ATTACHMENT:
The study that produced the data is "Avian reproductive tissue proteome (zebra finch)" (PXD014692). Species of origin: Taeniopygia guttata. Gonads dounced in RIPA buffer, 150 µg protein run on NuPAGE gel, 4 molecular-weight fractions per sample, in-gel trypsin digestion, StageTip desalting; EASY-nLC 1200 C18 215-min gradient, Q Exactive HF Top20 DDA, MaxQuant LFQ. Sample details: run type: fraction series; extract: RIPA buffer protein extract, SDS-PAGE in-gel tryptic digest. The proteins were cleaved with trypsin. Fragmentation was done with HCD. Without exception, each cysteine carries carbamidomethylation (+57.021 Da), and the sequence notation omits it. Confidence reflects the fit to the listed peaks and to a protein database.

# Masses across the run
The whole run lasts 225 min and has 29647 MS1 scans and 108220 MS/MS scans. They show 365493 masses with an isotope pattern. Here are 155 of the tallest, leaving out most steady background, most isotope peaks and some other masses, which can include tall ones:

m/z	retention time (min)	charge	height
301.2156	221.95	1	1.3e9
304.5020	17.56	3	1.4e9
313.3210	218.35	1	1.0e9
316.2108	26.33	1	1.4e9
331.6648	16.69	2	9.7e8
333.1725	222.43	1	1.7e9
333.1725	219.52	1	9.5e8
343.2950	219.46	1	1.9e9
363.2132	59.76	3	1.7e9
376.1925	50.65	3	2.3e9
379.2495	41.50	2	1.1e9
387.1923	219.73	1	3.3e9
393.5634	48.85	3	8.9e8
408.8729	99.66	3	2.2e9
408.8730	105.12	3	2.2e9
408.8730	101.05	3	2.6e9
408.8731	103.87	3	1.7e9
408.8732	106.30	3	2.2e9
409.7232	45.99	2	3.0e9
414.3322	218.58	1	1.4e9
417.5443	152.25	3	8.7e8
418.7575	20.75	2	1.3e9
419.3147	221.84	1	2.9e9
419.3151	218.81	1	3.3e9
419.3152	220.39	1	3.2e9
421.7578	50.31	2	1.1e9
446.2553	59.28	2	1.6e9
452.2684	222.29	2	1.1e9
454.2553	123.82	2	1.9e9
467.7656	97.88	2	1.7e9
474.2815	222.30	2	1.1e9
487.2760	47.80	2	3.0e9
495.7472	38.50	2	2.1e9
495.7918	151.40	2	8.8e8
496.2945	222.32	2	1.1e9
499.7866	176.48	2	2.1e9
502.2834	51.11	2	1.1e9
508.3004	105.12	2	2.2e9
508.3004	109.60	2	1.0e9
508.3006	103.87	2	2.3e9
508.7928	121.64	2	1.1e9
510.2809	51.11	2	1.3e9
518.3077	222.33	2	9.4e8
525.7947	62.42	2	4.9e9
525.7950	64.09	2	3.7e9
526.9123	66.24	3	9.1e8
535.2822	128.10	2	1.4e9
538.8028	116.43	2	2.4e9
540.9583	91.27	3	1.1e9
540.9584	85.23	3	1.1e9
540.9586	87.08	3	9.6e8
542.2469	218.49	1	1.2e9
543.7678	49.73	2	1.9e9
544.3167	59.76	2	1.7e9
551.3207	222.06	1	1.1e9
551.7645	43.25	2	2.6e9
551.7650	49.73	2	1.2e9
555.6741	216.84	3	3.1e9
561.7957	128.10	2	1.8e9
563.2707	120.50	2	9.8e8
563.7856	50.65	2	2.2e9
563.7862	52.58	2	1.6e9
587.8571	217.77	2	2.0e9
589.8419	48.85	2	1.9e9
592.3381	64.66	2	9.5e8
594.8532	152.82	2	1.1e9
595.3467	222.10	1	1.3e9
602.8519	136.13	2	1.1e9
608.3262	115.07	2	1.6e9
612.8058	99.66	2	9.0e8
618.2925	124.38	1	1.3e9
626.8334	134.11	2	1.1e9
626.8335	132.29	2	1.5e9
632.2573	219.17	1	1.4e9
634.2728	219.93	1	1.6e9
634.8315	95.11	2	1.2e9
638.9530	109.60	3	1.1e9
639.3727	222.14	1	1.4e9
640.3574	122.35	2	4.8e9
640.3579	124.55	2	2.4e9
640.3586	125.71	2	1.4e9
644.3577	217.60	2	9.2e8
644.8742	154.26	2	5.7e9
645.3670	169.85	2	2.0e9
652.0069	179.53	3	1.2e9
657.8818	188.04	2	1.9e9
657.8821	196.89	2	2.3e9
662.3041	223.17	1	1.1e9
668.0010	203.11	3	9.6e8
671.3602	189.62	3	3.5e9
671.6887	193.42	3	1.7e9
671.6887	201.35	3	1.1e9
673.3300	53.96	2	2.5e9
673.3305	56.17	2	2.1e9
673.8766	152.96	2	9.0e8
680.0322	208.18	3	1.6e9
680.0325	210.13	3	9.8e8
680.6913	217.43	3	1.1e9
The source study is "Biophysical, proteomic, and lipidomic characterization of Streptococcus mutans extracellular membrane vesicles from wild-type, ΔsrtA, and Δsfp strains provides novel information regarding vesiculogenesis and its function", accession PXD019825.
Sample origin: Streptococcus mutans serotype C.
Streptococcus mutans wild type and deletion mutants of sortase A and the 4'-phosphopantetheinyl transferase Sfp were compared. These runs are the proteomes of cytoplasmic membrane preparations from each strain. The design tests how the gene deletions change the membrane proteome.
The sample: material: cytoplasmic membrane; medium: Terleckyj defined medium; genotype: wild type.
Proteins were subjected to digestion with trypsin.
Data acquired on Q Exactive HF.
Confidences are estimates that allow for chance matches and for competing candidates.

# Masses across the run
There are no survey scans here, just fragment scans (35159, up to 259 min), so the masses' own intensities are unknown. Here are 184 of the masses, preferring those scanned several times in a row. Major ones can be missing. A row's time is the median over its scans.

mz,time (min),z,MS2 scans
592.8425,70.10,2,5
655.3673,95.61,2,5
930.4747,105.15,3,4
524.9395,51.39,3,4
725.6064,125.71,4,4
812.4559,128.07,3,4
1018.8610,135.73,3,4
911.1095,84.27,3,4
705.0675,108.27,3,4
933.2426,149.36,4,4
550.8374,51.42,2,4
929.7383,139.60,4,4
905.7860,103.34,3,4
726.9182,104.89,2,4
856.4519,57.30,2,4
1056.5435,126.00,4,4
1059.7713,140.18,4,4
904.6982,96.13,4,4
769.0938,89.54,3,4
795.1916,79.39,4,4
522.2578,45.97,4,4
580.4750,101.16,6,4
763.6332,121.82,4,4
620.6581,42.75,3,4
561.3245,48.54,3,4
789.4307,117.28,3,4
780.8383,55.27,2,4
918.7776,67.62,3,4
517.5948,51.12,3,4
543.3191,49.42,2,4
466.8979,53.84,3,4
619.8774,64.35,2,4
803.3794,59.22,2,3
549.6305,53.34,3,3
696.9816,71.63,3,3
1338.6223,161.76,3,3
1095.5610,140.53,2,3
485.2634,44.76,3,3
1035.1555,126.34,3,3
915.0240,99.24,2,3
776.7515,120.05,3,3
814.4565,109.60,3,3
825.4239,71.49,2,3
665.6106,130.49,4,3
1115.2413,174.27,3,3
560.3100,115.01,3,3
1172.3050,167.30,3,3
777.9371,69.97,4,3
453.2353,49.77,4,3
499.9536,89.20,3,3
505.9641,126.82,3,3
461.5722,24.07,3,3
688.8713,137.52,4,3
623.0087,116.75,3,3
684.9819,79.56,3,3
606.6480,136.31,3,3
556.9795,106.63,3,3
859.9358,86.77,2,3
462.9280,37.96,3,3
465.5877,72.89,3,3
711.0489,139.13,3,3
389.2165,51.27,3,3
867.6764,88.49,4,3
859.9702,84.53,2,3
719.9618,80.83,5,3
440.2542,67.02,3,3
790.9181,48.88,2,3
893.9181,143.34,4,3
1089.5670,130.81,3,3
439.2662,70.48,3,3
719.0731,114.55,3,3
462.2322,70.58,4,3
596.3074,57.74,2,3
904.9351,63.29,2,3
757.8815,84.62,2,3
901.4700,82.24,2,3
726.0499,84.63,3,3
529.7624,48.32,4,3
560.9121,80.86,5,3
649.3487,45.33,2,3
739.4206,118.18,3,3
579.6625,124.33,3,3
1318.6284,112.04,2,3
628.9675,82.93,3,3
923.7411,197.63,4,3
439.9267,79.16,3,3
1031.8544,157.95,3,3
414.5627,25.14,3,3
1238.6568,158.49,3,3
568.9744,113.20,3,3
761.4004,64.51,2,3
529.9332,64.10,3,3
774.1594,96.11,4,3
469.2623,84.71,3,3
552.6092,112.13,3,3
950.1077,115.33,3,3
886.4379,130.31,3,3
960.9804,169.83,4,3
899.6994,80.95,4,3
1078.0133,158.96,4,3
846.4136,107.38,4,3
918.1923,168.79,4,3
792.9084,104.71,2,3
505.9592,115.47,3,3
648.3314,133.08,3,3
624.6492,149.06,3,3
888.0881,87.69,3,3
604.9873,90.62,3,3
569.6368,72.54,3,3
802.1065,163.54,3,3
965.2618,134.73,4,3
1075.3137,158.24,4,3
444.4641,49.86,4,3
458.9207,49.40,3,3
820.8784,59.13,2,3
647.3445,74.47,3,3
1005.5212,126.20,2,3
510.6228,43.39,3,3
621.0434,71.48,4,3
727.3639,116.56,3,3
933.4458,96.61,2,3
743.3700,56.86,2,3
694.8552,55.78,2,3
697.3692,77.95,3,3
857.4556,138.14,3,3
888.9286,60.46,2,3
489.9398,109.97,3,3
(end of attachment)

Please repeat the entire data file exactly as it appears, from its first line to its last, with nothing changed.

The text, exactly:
The study that produced the data is "Avian reproductive tissue proteome (zebra finch)" (PXD014692). Species of origin: Taeniopygia guttata. Gonads dounced in RIPA buffer, 150 µg protein run on NuPAGE gel, 4 molecular-weight fractions per sample, in-gel trypsin digestion, StageTip desalting; EASY-nLC 1200 C18 215-min gradient, Q Exactive HF Top20 DDA, MaxQuant LFQ. Sample details: run type: fraction series; extract: RIPA buffer protein extract, SDS-PAGE in-gel tryptic digest. The proteins were cleaved with trypsin. Fragmentation was done with HCD. Without exception, each cysteine carries carbamidomethylation (+57.021 Da), and the sequence notation omits it. Confidence reflects the fit to the listed peaks and to a protein database.

# Masses across the run
The whole run lasts 225 min and has 29647 MS1 scans and 108220 MS/MS scans. They show 365493 masses with an isotope pattern. Here are 155 of the tallest, leaving out most steady background, most isotope peaks and some other masses, which can include tall ones:

m/z	retention time (min)	charge	height
301.2156	221.95	1	1.3e9
304.5020	17.56	3	1.4e9
313.3210	218.35	1	1.0e9
316.2108	26.33	1	1.4e9
331.6648	16.69	2	9.7e8
333.1725	222.43	1	1.7e9
333.1725	219.52	1	9.5e8
343.2950	219.46	1	1.9e9
363.2132	59.76	3	1.7e9
376.1925	50.65	3	2.3e9
379.2495	41.50	2	1.1e9
387.1923	219.73	1	3.3e9
393.5634	48.85	3	8.9e8
408.8729	99.66	3	2.2e9
408.8730	105.12	3	2.2e9
408.8730	101.05	3	2.6e9
408.8731	103.87	3	1.7e9
408.8732	106.30	3	2.2e9
409.7232	45.99	2	3.0e9
414.3322	218.58	1	1.4e9
417.5443	152.25	3	8.7e8
418.7575	20.75	2	1.3e9
419.3147	221.84	1	2.9e9
419.3151	218.81	1	3.3e9
419.3152	220.39	1	3.2e9
421.7578	50.31	2	1.1e9
446.2553	59.28	2	1.6e9
452.2684	222.29	2	1.1e9
454.2553	123.82	2	1.9e9
467.7656	97.88	2	1.7e9
474.2815	222.30	2	1.1e9
487.2760	47.80	2	3.0e9
495.7472	38.50	2	2.1e9
495.7918	151.40	2	8.8e8
496.2945	222.32	2	1.1e9
499.7866	176.48	2	2.1e9
502.2834	51.11	2	1.1e9
508.3004	105.12	2	2.2e9
508.3004	109.60	2	1.0e9
508.3006	103.87	2	2.3e9
508.7928	121.64	2	1.1e9
510.2809	51.11	2	1.3e9
518.3077	222.33	2	9.4e8
525.7947	62.42	2	4.9e9
525.7950	64.09	2	3.7e9
526.9123	66.24	3	9.1e8
535.2822	128.10	2	1.4e9
538.8028	116.43	2	2.4e9
540.9583	91.27	3	1.1e9
540.9584	85.23	3	1.1e9
540.9586	87.08	3	9.6e8
542.2469	218.49	1	1.2e9
543.7678	49.73	2	1.9e9
544.3167	59.76	2	1.7e9
551.3207	222.06	1	1.1e9
551.7645	43.25	2	2.6e9
551.7650	49.73	2	1.2e9
555.6741	216.84	3	3.1e9
561.7957	128.10	2	1.8e9
563.2707	120.50	2	9.8e8
563.7856	50.65	2	2.2e9
563.7862	52.58	2	1.6e9
587.8571	217.77	2	2.0e9
589.8419	48.85	2	1.9e9
592.3381	64.66	2	9.5e8
594.8532	152.82	2	1.1e9
595.3467	222.10	1	1.3e9
602.8519	136.13	2	1.1e9
608.3262	115.07	2	1.6e9
612.8058	99.66	2	9.0e8
618.2925	124.38	1	1.3e9
626.8334	134.11	2	1.1e9
626.8335	132.29	2	1.5e9
632.2573	219.17	1	1.4e9
634.2728	219.93	1	1.6e9
634.8315	95.11	2	1.2e9
638.9530	109.60	3	1.1e9
639.3727	222.14	1	1.4e9
640.3574	122.35	2	4.8e9
640.3579	124.55	2	2.4e9
640.3586	125.71	2	1.4e9
644.3577	217.60	2	9.2e8
644.8742	154.26	2	5.7e9
645.3670	169.85	2	2.0e9
652.0069	179.53	3	1.2e9
657.8818	188.04	2	1.9e9
657.8821	196.89	2	2.3e9
662.3041	223.17	1	1.1e9
668.0010	203.11	3	9.6e8
671.3602	189.62	3	3.5e9
671.6887	193.42	3	1.7e9
671.6887	201.35	3	1.1e9
673.3300	53.96	2	2.5e9
673.3305	56.17	2	2.1e9
673.8766	152.96	2	9.0e8
680.0322	208.18	3	1.6e9
680.0325	210.13	3	9.8e8
680.6913	217.43	3	1.1e9
The source study is "Biophysical, proteomic, and lipidomic characterization of Streptococcus mutans extracellular membrane vesicles from wild-type, ΔsrtA, and Δsfp strains provides novel information regarding vesiculogenesis and its function", accession PXD019825.
Sample origin: Streptococcus mutans serotype C.
Streptococcus mutans wild type and deletion mutants of sortase A and the 4'-phosphopantetheinyl transferase Sfp were compared. These runs are the proteomes of cytoplasmic membrane preparations from each strain. The design tests how the gene deletions change the membrane proteome.
The sample: material: cytoplasmic membrane; medium: Terleckyj defined medium; genotype: wild type.
Proteins were subjected to digestion with trypsin.
Data acquired on Q Exactive HF.
Confidences are estimates that allow for chance matches and for competing candidates.

# Masses across the run
There are no survey scans here, just fragment scans (35159, up to 259 min), so the masses' own intensities are unknown. Here are 184 of the masses, preferring those scanned several times in a row. Major ones can be missing. A row's time is the median over its scans.

mz,time (min),z,MS2 scans
592.8425,70.10,2,5
655.3673,95.61,2,5
930.4747,105.15,3,4
524.9395,51.39,3,4
725.6064,125.71,4,4
812.4559,128.07,3,4
1018.8610,135.73,3,4
911.1095,84.27,3,4
705.0675,108.27,3,4
933.2426,149.36,4,4
550.8374,51.42,2,4
929.7383,139.60,4,4
905.7860,103.34,3,4
726.9182,104.89,2,4
856.4519,57.30,2,4
1056.5435,126.00,4,4
1059.7713,140.18,4,4
904.6982,96.13,4,4
769.0938,89.54,3,4
795.1916,79.39,4,4
522.2578,45.97,4,4
580.4750,101.16,6,4
763.6332,121.82,4,4
620.6581,42.75,3,4
561.3245,48.54,3,4
789.4307,117.28,3,4
780.8383,55.27,2,4
918.7776,67.62,3,4
517.5948,51.12,3,4
543.3191,49.42,2,4
466.8979,53.84,3,4
619.8774,64.35,2,4
803.3794,59.22,2,3
549.6305,53.34,3,3
696.9816,71.63,3,3
1338.6223,161.76,3,3
1095.5610,140.53,2,3
485.2634,44.76,3,3
1035.1555,126.34,3,3
915.0240,99.24,2,3
776.7515,120.05,3,3
814.4565,109.60,3,3
825.4239,71.49,2,3
665.6106,130.49,4,3
1115.2413,174.27,3,3
560.3100,115.01,3,3
1172.3050,167.30,3,3
777.9371,69.97,4,3
453.2353,49.77,4,3
499.9536,89.20,3,3
505.9641,126.82,3,3
461.5722,24.07,3,3
688.8713,137.52,4,3
623.0087,116.75,3,3
684.9819,79.56,3,3
606.6480,136.31,3,3
556.9795,106.63,3,3
859.9358,86.77,2,3
462.9280,37.96,3,3
465.5877,72.89,3,3
711.0489,139.13,3,3
389.2165,51.27,3,3
867.6764,88.49,4,3
859.9702,84.53,2,3
719.9618,80.83,5,3
440.2542,67.02,3,3
790.9181,48.88,2,3
893.9181,143.34,4,3
1089.5670,130.81,3,3
439.2662,70.48,3,3
719.0731,114.55,3,3
462.2322,70.58,4,3
596.3074,57.74,2,3
904.9351,63.29,2,3
757.8815,84.62,2,3
901.4700,82.24,2,3
726.0499,84.63,3,3
529.7624,48.32,4,3
560.9121,80.86,5,3
649.3487,45.33,2,3
739.4206,118.18,3,3
579.6625,124.33,3,3
1318.6284,112.04,2,3
628.9675,82.93,3,3
923.7411,197.63,4,3
439.9267,79.16,3,3
1031.8544,157.95,3,3
414.5627,25.14,3,3
1238.6568,158.49,3,3
568.9744,113.20,3,3
761.4004,64.51,2,3
529.9332,64.10,3,3
774.1594,96.11,4,3
469.2623,84.71,3,3
552.6092,112.13,3,3
950.1077,115.33,3,3
886.4379,130.31,3,3
960.9804,169.83,4,3
899.6994,80.95,4,3
1078.0133,158.96,4,3
846.4136,107.38,4,3
918.1923,168.79,4,3
792.9084,104.71,2,3
505.9592,115.47,3,3
648.3314,133.08,3,3
624.6492,149.06,3,3
888.0881,87.69,3,3
604.9873,90.62,3,3
569.6368,72.54,3,3
802.1065,163.54,3,3
965.2618,134.73,4,3
1075.3137,158.24,4,3
444.4641,49.86,4,3
458.9207,49.40,3,3
820.8784,59.13,2,3
647.3445,74.47,3,3
1005.5212,126.20,2,3
510.6228,43.39,3,3
621.0434,71.48,4,3
727.3639,116.56,3,3
933.4458,96.61,2,3
743.3700,56.86,2,3
694.8552,55.78,2,3
697.3692,77.95,3,3
857.4556,138.14,3,3
888.9286,60.46,2,3
489.9398,109.97,3,3